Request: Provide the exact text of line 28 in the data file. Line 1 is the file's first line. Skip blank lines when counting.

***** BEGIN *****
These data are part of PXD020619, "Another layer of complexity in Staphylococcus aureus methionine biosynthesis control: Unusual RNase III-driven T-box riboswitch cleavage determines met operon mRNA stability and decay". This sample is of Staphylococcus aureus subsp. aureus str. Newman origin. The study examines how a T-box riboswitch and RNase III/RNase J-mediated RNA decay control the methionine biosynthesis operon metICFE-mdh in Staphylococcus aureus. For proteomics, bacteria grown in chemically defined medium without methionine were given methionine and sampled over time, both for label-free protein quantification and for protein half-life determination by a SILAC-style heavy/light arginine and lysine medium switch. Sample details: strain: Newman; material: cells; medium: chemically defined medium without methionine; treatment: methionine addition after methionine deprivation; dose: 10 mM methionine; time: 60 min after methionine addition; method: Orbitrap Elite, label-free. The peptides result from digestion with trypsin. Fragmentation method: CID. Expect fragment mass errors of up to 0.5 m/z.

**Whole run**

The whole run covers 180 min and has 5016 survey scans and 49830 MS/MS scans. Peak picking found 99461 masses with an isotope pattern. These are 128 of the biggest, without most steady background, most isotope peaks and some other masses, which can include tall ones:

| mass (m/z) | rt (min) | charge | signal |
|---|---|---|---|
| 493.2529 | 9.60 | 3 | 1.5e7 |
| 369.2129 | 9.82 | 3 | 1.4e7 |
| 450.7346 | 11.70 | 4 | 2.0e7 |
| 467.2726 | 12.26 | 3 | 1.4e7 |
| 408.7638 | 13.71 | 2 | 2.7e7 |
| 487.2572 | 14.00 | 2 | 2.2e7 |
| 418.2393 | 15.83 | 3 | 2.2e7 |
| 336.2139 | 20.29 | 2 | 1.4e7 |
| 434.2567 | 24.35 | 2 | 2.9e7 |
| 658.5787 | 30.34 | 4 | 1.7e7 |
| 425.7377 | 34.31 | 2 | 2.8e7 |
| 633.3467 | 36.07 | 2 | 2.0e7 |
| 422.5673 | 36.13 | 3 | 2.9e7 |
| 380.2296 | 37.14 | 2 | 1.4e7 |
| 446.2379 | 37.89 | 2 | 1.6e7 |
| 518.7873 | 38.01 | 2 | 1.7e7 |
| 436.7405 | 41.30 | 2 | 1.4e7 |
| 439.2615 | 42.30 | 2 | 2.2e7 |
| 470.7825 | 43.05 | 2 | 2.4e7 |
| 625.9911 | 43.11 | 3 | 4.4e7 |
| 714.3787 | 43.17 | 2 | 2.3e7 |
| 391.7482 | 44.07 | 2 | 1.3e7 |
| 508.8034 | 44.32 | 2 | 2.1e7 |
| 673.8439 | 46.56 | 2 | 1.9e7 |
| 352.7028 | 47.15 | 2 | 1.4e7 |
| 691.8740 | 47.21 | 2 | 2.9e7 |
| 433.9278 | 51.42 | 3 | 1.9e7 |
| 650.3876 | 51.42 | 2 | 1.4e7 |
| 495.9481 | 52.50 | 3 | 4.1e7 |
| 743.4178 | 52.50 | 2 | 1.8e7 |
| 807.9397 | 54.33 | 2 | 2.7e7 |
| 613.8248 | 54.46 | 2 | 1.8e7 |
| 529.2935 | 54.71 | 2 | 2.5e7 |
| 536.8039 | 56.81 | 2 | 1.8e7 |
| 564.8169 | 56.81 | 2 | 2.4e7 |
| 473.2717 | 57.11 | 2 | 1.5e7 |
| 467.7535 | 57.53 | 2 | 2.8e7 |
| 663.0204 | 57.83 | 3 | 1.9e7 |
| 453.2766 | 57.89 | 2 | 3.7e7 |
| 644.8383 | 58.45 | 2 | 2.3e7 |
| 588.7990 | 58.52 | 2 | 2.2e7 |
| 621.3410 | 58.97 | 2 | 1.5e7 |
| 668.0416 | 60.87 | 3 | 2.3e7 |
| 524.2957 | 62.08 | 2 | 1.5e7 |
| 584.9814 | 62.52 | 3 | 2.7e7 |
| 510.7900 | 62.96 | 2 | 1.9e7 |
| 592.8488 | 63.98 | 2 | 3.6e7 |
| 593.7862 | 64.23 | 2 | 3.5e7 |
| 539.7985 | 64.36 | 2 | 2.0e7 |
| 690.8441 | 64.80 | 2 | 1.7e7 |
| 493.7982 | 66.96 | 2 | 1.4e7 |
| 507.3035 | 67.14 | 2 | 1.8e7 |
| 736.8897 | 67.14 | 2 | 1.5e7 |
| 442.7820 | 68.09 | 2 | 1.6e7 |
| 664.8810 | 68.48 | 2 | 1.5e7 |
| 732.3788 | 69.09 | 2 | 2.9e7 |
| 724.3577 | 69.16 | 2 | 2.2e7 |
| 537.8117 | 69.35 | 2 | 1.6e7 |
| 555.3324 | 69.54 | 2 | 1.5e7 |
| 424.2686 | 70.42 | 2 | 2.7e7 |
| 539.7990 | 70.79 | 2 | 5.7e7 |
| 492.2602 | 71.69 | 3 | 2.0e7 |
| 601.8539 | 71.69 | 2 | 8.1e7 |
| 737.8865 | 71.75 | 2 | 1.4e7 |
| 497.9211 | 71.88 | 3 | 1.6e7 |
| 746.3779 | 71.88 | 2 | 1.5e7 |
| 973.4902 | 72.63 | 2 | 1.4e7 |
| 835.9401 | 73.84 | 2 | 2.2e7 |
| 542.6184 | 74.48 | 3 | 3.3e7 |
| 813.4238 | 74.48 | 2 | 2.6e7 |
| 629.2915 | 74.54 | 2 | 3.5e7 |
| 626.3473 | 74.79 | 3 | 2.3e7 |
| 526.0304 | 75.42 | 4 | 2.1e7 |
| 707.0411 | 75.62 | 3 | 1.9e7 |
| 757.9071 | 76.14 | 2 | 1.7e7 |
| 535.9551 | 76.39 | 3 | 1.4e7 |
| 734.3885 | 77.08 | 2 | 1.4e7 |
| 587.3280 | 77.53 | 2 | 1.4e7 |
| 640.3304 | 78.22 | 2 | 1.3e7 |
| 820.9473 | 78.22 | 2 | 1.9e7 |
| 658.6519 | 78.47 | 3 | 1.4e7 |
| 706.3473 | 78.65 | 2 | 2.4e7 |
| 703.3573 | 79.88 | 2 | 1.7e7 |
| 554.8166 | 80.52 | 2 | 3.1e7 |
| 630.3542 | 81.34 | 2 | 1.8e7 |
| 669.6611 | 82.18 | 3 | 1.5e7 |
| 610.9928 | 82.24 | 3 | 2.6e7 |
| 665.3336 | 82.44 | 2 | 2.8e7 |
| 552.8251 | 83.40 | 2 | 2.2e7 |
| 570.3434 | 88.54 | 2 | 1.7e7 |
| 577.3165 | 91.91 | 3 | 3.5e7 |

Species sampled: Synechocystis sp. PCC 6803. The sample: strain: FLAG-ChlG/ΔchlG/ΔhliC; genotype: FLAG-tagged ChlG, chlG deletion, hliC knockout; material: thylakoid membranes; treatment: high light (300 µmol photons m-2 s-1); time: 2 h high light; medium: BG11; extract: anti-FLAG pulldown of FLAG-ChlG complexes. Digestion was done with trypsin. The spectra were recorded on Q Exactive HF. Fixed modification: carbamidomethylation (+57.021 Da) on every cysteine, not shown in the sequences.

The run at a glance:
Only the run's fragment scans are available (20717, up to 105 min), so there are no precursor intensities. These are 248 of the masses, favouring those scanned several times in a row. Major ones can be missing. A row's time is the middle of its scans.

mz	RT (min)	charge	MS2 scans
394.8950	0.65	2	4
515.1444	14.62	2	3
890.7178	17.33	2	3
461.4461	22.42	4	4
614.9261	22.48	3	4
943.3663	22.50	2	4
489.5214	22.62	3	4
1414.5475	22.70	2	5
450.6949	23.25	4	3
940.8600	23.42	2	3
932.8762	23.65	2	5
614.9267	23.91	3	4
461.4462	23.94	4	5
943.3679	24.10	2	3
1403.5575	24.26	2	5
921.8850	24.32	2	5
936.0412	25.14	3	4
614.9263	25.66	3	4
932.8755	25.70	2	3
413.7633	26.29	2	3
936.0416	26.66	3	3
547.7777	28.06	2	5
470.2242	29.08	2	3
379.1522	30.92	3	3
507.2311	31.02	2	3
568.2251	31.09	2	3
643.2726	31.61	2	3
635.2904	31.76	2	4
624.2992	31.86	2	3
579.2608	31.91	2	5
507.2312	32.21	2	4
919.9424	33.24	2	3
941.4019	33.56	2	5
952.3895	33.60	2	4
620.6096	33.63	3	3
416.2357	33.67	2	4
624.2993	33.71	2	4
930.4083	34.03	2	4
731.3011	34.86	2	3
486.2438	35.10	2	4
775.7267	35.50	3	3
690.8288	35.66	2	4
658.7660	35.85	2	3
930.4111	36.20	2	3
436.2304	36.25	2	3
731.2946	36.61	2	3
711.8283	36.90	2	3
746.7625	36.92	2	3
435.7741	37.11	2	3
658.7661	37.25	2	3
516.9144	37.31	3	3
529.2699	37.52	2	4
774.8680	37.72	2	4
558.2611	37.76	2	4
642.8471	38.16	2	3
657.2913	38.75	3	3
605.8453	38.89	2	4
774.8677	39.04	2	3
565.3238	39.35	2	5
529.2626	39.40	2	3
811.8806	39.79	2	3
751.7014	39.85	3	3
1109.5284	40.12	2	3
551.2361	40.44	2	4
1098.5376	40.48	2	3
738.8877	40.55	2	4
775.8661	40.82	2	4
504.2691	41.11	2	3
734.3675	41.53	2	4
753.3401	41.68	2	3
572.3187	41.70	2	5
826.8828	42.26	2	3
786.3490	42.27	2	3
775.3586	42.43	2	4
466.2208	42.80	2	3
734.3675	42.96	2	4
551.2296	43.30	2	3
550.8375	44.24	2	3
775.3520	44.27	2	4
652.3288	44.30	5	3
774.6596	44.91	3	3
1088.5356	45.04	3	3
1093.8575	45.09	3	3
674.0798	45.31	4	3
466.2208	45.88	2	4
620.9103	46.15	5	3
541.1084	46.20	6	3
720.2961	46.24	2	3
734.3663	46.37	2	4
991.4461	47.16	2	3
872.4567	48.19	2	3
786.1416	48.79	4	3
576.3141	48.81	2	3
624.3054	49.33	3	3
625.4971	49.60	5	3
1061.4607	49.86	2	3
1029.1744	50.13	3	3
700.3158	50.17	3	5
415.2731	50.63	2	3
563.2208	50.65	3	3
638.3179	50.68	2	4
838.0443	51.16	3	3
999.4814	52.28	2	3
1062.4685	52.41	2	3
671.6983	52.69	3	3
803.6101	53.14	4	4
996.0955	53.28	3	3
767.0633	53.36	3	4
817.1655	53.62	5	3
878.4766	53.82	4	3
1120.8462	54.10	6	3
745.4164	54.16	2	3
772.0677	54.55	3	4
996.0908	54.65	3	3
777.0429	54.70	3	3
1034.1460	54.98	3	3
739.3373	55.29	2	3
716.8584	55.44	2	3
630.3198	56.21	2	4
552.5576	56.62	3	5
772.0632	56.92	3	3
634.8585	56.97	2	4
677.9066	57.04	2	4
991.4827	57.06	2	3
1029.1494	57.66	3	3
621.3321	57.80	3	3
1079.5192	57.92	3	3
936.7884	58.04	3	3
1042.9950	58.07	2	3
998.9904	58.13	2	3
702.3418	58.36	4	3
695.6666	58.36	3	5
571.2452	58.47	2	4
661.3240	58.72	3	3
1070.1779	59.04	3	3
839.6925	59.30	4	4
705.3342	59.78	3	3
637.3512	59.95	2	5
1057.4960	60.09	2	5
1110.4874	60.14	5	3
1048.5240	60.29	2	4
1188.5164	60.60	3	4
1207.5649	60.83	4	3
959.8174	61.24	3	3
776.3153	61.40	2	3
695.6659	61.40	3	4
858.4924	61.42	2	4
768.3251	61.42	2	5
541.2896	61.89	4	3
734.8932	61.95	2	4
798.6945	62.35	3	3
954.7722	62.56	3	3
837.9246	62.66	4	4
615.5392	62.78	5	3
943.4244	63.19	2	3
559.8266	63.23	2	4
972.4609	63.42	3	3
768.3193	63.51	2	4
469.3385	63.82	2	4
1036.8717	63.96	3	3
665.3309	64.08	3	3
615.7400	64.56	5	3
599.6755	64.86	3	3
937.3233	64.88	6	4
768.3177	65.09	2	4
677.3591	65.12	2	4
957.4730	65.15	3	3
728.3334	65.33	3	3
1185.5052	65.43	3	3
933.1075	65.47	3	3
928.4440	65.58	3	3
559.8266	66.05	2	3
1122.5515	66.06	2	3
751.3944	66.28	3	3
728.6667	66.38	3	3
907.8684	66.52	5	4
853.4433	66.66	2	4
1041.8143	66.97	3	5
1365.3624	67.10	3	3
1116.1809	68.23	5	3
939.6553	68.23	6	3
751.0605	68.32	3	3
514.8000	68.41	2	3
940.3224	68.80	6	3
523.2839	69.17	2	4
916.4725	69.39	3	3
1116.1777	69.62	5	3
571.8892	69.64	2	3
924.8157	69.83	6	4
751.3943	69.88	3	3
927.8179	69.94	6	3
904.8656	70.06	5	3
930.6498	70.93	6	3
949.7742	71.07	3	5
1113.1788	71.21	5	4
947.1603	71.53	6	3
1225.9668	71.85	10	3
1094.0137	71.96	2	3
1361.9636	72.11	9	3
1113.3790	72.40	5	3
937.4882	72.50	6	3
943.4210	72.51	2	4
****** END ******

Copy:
| 508.8034 | 44.32 | 2 | 2.1e7 |